Stacey O’Connell is pictured holding her PTCB certificate, which helped her start her new career as a pharmacy technician with CVS Pharmacy.


YOUNGSTOWN
Eye Care Associates Honored for Work with Medical Programs

Eye Care Associates Honored for Work with Medical Programs

Eye Care Associates was awarded with a plaque of recognition from American National University for their commitment to the school’s surgical technology and medical assisting associate degree programs. Campus Director Mike Boyle and Director of Career Services Jamie Jackson recently visited the Eye Care Associates office to present the Distinguished Community Employer plaque Dr. Lyn Yakubov, Eye Care Associates partner and surgery specialist at their Boardman location.

Eye Care works with the Youngstown Campus to create externship opportunities for students in the healthcare programs. This offers a hands-on experience for students in a real medical setting.

“In the world of medicine and advanced technology, it’s important for all of us to work as a team,” said Dr. Yakubov. “Eye Care Associates is honored to receive this award, but more importantly we are honored to work with American National University to provide area students with an opportunity to gain hands-on experience before receiving their degree”

Dr. Yakubov has great things to say about the American National University externs that he has worked with. “American National University has been exceeding our expectations with their quality interns, [of] whom several are offered positions as Eye Care Associate employees.” Yakubov added.

It is not uncommon for American National University students to get hired from their externship employer as has been the case with Eye Care Associates. “We are appreciative of the business partnership that we have with Eye Care Associates,” said Youngstown Campus Director Michael Boyle. “We could not ask for a better company for which our students are hired.”

Youngstown Campus Director Michael Boyle is pictured presenting a plaque of appreciation to Eye Care’s Mary Sierra (left), operating room manager, and Dr. Lyn Yakubov (right).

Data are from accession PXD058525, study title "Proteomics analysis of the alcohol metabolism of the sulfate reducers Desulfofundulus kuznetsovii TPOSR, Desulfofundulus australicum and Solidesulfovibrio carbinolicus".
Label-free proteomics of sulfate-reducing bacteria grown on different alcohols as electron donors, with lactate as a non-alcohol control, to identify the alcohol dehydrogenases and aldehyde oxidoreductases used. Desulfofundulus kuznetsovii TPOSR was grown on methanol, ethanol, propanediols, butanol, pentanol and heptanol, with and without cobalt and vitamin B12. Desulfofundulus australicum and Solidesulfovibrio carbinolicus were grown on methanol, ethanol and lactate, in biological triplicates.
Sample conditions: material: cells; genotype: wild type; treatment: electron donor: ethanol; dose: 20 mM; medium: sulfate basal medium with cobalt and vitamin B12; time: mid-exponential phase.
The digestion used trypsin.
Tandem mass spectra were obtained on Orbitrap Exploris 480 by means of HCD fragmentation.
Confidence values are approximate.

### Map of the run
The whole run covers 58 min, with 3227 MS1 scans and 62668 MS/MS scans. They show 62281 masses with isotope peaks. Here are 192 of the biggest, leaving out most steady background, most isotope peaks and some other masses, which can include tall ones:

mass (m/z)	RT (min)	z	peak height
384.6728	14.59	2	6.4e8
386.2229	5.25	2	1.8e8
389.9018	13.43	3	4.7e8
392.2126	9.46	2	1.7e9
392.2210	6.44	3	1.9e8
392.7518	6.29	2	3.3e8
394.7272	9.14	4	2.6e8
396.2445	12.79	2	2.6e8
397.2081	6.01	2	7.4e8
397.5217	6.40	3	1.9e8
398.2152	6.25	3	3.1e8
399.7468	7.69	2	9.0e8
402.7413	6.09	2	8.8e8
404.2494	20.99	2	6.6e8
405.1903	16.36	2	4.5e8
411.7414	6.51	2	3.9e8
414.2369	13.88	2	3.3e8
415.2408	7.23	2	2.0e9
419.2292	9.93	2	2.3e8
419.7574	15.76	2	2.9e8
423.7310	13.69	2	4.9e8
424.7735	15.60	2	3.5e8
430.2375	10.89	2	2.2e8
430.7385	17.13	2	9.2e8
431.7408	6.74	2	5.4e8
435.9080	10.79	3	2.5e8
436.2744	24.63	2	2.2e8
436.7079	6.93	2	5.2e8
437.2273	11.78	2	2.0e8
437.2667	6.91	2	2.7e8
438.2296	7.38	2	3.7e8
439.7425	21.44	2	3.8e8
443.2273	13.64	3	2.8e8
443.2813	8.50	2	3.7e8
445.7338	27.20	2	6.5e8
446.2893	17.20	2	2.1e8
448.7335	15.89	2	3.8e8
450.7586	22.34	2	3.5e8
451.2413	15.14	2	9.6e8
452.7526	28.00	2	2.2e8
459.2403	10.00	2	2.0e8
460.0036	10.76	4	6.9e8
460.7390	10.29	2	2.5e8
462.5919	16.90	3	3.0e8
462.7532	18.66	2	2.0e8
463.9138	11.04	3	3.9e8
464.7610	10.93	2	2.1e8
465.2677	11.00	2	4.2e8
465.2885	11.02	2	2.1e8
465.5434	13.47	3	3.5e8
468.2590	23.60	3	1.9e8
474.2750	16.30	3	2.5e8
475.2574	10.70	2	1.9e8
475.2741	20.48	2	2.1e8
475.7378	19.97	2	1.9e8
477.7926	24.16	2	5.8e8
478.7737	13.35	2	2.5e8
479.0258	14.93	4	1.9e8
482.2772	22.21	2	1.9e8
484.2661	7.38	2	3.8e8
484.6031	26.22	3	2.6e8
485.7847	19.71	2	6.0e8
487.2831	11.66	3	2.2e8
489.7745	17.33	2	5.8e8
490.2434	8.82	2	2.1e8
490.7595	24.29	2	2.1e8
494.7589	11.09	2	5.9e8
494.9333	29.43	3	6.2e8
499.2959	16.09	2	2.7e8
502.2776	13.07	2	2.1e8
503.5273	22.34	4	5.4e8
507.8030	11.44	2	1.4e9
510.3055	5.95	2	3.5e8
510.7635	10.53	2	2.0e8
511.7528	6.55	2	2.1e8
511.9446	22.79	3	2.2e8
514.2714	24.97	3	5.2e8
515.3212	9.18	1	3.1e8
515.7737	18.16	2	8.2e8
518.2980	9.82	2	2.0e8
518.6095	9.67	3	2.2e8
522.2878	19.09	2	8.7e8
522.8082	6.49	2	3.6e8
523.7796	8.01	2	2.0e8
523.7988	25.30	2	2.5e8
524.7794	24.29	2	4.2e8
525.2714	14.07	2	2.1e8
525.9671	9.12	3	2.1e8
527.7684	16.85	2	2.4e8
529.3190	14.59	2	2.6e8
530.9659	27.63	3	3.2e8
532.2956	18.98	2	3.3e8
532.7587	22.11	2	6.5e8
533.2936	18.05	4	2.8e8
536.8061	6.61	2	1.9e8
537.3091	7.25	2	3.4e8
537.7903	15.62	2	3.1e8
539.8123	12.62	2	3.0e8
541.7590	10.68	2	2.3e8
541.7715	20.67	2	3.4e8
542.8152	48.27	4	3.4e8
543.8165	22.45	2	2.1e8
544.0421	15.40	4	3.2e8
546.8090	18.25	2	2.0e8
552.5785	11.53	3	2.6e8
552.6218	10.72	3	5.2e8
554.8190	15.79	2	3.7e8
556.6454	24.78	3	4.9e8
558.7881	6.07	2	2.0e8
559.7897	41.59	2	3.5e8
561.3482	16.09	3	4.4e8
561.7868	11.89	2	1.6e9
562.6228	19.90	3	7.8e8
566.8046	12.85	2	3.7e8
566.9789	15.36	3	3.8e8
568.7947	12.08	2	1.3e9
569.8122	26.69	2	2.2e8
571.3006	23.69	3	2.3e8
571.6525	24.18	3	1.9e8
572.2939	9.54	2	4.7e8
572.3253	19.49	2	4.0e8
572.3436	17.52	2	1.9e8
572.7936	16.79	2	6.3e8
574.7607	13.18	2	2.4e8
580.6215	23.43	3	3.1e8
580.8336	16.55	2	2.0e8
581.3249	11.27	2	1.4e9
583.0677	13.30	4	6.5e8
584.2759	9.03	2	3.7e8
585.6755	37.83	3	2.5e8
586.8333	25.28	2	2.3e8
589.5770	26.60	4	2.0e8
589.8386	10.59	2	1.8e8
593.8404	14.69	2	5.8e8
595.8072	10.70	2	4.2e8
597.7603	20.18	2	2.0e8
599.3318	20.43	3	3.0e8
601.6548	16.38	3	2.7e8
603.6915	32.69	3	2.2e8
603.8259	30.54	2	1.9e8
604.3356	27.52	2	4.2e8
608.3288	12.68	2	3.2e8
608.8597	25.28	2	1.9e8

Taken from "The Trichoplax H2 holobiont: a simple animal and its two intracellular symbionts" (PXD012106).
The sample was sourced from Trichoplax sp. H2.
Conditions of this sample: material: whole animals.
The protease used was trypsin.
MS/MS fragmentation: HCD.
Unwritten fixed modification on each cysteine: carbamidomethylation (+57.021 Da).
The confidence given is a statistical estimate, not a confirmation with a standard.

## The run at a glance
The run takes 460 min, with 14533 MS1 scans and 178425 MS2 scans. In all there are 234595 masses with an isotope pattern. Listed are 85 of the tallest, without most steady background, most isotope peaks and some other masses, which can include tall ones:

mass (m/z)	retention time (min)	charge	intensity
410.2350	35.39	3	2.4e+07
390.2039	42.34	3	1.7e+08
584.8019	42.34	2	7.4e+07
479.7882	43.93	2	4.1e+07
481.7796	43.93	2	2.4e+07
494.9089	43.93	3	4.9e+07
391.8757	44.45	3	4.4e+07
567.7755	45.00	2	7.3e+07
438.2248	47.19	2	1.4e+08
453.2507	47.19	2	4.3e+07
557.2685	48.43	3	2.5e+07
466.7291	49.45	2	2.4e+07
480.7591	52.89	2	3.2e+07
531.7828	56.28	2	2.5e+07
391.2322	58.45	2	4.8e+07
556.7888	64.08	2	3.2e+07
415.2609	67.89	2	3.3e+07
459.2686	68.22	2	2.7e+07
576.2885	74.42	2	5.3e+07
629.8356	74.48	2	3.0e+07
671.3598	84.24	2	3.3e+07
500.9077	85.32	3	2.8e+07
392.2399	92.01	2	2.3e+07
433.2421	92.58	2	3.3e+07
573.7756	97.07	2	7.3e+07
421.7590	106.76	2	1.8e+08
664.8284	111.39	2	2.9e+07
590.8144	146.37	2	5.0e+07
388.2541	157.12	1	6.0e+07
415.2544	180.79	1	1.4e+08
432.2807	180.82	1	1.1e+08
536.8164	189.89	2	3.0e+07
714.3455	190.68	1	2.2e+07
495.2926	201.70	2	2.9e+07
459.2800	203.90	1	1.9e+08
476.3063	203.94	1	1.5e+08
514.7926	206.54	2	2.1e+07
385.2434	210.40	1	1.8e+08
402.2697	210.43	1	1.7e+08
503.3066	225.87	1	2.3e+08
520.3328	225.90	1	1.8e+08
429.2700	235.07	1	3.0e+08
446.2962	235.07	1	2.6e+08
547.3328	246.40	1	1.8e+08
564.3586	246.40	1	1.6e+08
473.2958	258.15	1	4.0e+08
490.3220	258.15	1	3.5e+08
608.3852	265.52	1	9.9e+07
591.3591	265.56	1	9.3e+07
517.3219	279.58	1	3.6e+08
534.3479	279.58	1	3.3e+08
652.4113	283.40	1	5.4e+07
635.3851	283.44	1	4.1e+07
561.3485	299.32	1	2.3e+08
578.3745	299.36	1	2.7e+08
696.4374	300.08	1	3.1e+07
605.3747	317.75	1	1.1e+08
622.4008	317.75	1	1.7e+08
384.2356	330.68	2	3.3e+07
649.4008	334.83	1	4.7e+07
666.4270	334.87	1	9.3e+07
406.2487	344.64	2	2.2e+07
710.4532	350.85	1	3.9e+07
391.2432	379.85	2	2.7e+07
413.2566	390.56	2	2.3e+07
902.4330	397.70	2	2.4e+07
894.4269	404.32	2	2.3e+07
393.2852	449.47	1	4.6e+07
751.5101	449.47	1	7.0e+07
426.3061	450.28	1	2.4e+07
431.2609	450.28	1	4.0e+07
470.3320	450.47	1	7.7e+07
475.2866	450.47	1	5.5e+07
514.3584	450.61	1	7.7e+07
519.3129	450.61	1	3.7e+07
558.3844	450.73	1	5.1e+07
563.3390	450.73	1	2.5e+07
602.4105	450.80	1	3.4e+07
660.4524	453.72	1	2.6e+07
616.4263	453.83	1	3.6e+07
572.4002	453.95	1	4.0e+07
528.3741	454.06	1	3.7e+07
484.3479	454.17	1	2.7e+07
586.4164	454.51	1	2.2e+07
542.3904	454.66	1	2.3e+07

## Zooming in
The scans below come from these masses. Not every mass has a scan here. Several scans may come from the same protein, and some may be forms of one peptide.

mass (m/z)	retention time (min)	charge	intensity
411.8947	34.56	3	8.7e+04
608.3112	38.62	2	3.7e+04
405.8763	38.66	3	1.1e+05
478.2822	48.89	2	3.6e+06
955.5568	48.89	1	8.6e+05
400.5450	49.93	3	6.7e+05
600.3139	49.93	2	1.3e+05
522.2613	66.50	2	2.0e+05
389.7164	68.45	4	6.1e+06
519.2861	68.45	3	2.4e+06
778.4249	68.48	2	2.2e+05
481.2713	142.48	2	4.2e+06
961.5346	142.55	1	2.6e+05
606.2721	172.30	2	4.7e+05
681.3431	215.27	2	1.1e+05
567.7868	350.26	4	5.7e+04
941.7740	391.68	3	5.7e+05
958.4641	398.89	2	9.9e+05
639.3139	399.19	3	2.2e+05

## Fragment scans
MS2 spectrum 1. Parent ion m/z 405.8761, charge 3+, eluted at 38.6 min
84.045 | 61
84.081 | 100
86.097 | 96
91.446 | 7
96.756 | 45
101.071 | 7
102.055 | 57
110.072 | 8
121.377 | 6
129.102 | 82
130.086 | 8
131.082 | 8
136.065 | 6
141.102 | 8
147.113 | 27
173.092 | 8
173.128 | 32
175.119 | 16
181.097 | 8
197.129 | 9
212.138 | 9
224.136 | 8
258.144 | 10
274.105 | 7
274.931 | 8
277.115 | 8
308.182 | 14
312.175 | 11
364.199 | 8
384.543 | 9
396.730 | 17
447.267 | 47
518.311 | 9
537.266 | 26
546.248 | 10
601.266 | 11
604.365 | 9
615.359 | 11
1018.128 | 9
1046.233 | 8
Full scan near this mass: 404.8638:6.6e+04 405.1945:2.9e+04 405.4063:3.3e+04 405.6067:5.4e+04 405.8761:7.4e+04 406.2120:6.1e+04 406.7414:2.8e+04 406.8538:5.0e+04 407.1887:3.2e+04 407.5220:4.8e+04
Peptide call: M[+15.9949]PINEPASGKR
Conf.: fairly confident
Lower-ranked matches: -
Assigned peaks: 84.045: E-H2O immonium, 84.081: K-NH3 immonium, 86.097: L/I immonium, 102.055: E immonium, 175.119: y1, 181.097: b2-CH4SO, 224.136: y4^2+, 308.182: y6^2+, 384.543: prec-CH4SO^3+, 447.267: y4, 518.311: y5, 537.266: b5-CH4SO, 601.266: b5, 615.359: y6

BARTLETT
Busy Mother, Wife, Student Plans for More Degrees and Successful Career

Busy Mother, Wife, Student Plans for More Degrees and Successful Career

Michelle Wray-Sutton is a mother, wife, and student in the business administration-management program at the Bartlett Campus. She is busy as an active member in the campus’s Student Activities Committee (SAC), a work-study student, and tutor of several courses.

Michelle discovered National through a family member, Tameka Williams, who graduated from the Memphis Campus. Tameka had expressed how much she enjoyed her experience in the computer applications technology and supervisory management programs at National. Tameka is now continuing her education at the University of Memphis.

Michelle is currently using her business and organizing skills to plan a “Campus Back to Class Bash” that will celebrate students and their achievements. “I am a student first and I like to feel appreciated - have my accomplishments acknowledged. [Planning this event] is my way of showing students they are important and are meaningful. I want them to know we care about them.”

Michelle plans to graduate with an associate’s degree in the summer but this is only the beginning of her education. She plans to pursue more degrees in the future – eventually completing a doctorate. She said she sees herself as a practicing philanthropic entrepreneur. Even with her many responsibilities and campus involvement, Michelle has maintained 4.0 grade point average. She is well on her way to reaching her career goals!